The Empires In The New World

764 words - 4 pages

The history of development of European empires in the Americas dates back to the early sixteenth century. Western Europe created vast colonial empires in the Americas. Of the various colonial empires, the Spanish and English were the most prominent which brought a dramatic change in the natural and human environment in the Americas. The voyage of Christopher Columbus in August 1492 marks as the formal beginning of European entry in the Americas. While arriving at in the New World, Christopher Columbus was filled with an immense ambition for colonizing the islands and gathering riches. Both the English and Spanish had more or less the same core motive in coming to the Americas. However, the English and Spanish differ largely in their approach to accomplish their goals.
The English and Spanish empires in Americas differ largely in terms of their relation with the native people. The treatment of Spanish colonist was much harsher than that of the English. Buoyed by the stories of gold lying to the west, Spanish conquest was focused only on gather invaluable treasures rather than building relation with the native settlers. The invasion of Aztec empire by Hernán Corté (1485-1547) with superior weapons aided by vicious attack dogs represents the climax of brutality and the harsh treatment of Aztec warriors fighting bare foot with stones, spears, and arrows. Spanish were not at all tolerant of their unique identity and beliefs.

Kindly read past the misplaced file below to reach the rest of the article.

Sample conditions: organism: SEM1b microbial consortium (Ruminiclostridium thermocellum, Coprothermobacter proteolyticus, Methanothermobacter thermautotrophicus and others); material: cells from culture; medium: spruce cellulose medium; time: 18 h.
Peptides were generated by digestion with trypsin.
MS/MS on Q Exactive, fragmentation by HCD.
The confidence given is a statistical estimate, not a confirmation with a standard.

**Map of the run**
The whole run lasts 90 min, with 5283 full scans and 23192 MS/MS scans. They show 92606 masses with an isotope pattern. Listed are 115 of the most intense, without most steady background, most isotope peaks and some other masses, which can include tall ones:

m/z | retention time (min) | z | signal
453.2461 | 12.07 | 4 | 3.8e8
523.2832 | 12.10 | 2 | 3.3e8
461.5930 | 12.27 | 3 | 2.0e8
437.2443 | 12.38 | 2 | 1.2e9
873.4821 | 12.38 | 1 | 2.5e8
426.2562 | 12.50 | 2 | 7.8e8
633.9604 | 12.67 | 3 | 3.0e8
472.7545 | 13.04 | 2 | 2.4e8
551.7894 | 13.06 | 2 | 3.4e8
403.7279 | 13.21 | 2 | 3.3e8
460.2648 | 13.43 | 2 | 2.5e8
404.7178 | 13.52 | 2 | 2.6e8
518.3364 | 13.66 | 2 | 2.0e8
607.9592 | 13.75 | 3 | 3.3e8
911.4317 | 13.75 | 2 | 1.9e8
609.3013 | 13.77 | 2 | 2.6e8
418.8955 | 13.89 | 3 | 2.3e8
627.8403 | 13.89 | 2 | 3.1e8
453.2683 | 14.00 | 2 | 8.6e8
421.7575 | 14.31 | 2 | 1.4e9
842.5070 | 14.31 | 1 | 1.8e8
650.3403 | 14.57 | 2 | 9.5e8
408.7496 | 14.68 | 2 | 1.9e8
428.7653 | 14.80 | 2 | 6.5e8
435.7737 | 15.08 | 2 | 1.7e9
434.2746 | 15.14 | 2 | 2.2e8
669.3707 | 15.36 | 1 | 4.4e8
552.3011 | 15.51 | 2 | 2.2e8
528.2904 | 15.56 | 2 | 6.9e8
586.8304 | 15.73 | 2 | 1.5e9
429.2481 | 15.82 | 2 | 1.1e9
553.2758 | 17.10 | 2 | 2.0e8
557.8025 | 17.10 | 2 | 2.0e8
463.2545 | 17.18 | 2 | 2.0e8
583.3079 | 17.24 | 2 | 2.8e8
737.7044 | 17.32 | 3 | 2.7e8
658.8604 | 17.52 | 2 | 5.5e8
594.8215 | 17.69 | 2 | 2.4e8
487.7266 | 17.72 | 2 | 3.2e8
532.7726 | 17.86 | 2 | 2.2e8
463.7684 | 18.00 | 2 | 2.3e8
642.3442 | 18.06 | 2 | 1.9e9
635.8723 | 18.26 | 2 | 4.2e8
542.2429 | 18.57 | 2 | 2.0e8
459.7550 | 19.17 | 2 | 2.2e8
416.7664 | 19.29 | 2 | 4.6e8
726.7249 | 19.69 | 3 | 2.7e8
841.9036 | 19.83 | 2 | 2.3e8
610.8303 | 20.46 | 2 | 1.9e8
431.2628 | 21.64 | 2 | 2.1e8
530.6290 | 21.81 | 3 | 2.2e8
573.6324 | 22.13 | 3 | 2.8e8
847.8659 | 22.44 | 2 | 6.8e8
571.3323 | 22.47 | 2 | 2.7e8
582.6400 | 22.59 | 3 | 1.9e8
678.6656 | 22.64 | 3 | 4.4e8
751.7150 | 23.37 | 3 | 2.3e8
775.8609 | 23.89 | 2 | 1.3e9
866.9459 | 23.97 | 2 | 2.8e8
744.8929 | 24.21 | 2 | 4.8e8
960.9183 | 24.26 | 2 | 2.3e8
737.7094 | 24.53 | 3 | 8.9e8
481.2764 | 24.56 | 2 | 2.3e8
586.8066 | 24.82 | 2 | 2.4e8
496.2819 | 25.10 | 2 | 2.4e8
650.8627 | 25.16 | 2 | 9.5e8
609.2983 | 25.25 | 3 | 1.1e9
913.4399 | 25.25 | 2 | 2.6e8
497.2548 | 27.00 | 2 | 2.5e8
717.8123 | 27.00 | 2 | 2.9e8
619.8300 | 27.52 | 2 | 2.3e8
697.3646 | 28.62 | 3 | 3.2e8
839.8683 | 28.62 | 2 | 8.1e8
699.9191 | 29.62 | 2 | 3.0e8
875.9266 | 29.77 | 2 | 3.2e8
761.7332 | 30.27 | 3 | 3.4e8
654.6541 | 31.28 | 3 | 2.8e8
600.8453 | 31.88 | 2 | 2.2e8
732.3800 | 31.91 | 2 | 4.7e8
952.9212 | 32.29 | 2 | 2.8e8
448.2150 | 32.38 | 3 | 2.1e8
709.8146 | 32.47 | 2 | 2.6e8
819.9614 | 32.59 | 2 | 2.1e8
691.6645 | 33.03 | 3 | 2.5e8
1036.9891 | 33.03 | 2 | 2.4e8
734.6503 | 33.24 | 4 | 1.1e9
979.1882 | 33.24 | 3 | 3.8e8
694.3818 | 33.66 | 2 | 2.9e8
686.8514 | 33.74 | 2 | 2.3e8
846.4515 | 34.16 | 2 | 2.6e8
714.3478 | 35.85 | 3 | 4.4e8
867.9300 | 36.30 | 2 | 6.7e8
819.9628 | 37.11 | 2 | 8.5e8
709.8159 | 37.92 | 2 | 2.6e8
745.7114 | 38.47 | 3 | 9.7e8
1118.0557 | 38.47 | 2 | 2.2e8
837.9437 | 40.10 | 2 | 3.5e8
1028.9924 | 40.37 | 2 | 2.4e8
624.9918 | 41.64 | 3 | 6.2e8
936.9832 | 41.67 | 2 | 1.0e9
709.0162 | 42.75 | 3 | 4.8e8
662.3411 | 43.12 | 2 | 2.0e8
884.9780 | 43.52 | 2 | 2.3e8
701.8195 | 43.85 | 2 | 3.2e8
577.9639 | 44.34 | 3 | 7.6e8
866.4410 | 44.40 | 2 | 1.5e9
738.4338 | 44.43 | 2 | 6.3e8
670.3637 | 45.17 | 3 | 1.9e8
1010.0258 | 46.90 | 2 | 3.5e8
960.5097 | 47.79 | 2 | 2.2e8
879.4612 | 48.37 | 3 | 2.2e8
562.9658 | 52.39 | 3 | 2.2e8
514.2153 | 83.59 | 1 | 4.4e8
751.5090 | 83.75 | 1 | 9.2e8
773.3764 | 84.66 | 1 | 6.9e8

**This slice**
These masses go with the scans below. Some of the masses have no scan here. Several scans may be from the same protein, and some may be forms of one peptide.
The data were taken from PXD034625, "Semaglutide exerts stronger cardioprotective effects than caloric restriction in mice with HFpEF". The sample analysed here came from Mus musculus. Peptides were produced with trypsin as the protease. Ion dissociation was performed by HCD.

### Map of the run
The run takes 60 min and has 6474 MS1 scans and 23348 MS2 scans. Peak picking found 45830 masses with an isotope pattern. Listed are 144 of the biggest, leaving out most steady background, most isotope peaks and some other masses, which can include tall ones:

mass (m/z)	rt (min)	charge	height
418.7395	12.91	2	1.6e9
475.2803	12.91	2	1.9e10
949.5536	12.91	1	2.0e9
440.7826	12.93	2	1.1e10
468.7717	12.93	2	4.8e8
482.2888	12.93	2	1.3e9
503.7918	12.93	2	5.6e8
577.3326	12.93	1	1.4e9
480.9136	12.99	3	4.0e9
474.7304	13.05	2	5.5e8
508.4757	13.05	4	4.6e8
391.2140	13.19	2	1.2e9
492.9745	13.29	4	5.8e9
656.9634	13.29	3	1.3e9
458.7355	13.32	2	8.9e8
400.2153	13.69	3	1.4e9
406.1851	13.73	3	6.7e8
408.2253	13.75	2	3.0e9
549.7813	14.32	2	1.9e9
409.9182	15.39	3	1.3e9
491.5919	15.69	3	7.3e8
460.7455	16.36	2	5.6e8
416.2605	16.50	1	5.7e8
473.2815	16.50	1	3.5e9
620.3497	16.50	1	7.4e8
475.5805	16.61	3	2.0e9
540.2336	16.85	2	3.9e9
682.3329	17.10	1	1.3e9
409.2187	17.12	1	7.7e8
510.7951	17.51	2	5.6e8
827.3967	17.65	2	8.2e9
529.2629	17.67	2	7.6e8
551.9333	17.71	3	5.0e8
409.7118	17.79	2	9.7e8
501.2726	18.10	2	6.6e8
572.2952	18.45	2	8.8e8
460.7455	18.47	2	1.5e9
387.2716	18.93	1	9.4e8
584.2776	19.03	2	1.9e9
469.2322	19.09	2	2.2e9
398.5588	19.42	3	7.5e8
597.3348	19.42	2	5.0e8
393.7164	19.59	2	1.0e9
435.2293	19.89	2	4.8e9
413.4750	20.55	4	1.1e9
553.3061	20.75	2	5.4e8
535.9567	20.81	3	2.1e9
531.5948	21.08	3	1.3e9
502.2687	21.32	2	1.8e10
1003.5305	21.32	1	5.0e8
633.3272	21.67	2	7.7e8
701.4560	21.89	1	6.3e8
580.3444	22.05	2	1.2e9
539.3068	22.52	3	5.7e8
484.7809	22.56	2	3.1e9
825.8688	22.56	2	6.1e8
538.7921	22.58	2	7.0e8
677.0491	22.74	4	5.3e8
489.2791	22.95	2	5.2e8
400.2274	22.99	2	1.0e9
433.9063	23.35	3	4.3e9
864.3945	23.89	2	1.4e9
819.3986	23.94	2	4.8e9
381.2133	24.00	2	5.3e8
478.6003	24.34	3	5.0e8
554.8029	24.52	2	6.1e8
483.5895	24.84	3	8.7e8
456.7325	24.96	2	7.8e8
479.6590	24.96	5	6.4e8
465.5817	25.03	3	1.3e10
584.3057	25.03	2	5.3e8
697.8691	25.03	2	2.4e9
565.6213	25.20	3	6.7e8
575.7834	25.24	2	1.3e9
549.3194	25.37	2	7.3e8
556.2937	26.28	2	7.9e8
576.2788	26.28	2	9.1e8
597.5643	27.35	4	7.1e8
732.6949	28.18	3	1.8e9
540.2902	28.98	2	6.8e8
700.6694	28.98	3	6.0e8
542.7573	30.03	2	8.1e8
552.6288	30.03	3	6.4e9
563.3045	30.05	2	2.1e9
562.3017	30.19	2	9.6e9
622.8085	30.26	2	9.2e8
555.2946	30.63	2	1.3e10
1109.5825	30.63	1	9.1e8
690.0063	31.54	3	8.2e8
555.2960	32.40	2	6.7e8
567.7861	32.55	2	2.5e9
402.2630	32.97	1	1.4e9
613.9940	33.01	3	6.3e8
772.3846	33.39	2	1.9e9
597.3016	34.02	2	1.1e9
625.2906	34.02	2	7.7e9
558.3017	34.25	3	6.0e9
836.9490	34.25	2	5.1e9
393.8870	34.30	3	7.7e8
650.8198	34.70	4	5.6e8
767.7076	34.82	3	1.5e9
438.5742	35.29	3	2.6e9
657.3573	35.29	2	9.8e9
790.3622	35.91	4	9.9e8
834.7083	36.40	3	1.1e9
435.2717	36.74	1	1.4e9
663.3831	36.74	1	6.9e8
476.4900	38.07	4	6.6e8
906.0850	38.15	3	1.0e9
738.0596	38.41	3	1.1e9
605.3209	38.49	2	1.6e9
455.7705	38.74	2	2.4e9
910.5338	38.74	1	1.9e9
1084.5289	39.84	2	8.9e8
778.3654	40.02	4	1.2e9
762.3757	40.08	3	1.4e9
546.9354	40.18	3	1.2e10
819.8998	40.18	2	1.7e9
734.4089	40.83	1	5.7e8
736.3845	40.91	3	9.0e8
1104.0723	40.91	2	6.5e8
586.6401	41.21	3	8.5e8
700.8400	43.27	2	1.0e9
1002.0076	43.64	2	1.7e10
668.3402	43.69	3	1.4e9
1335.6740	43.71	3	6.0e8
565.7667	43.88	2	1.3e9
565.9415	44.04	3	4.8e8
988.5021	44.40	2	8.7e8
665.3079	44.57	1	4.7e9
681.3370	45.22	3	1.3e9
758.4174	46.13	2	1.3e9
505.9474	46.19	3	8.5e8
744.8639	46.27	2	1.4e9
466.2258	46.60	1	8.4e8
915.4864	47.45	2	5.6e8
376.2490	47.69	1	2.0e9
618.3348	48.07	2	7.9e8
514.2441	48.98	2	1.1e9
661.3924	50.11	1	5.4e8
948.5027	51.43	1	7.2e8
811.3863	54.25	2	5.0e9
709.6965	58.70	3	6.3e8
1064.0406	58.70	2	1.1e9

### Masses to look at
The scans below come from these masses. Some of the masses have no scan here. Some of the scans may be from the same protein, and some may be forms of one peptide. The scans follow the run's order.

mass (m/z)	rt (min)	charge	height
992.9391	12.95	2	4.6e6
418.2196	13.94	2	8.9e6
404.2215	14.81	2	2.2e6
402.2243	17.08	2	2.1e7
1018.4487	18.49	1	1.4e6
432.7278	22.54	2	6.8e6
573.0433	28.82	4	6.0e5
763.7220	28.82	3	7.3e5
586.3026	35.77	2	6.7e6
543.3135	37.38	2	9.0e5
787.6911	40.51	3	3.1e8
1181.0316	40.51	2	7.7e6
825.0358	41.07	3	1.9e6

On the other hand, English People were able to build a comparatively closer relation with Native Americans. The relationship was built on humanitarian grounds at the beginning. Indians helped English adventurers with food and other basic supplies when they were transitioning into an entirely new life in the New World. Europeans tended to view Indians in extreme terms. They were regarded either as “noble savages,” gentle, friendly, and superior in some ways to Europeans, or as uncivilized and brutal savages (Foner, p.11). Europeans had to face a lot of problems when they first came to America. This adjustment in the New World was followed by the spread of epidemics and famine. The outbreak of small pox, influenza, measles, and burning fever killed several Indians. Similarly, European lacked access to freshwater and many of them died because of famine. Both Native Americans and Europeans started exchanging the...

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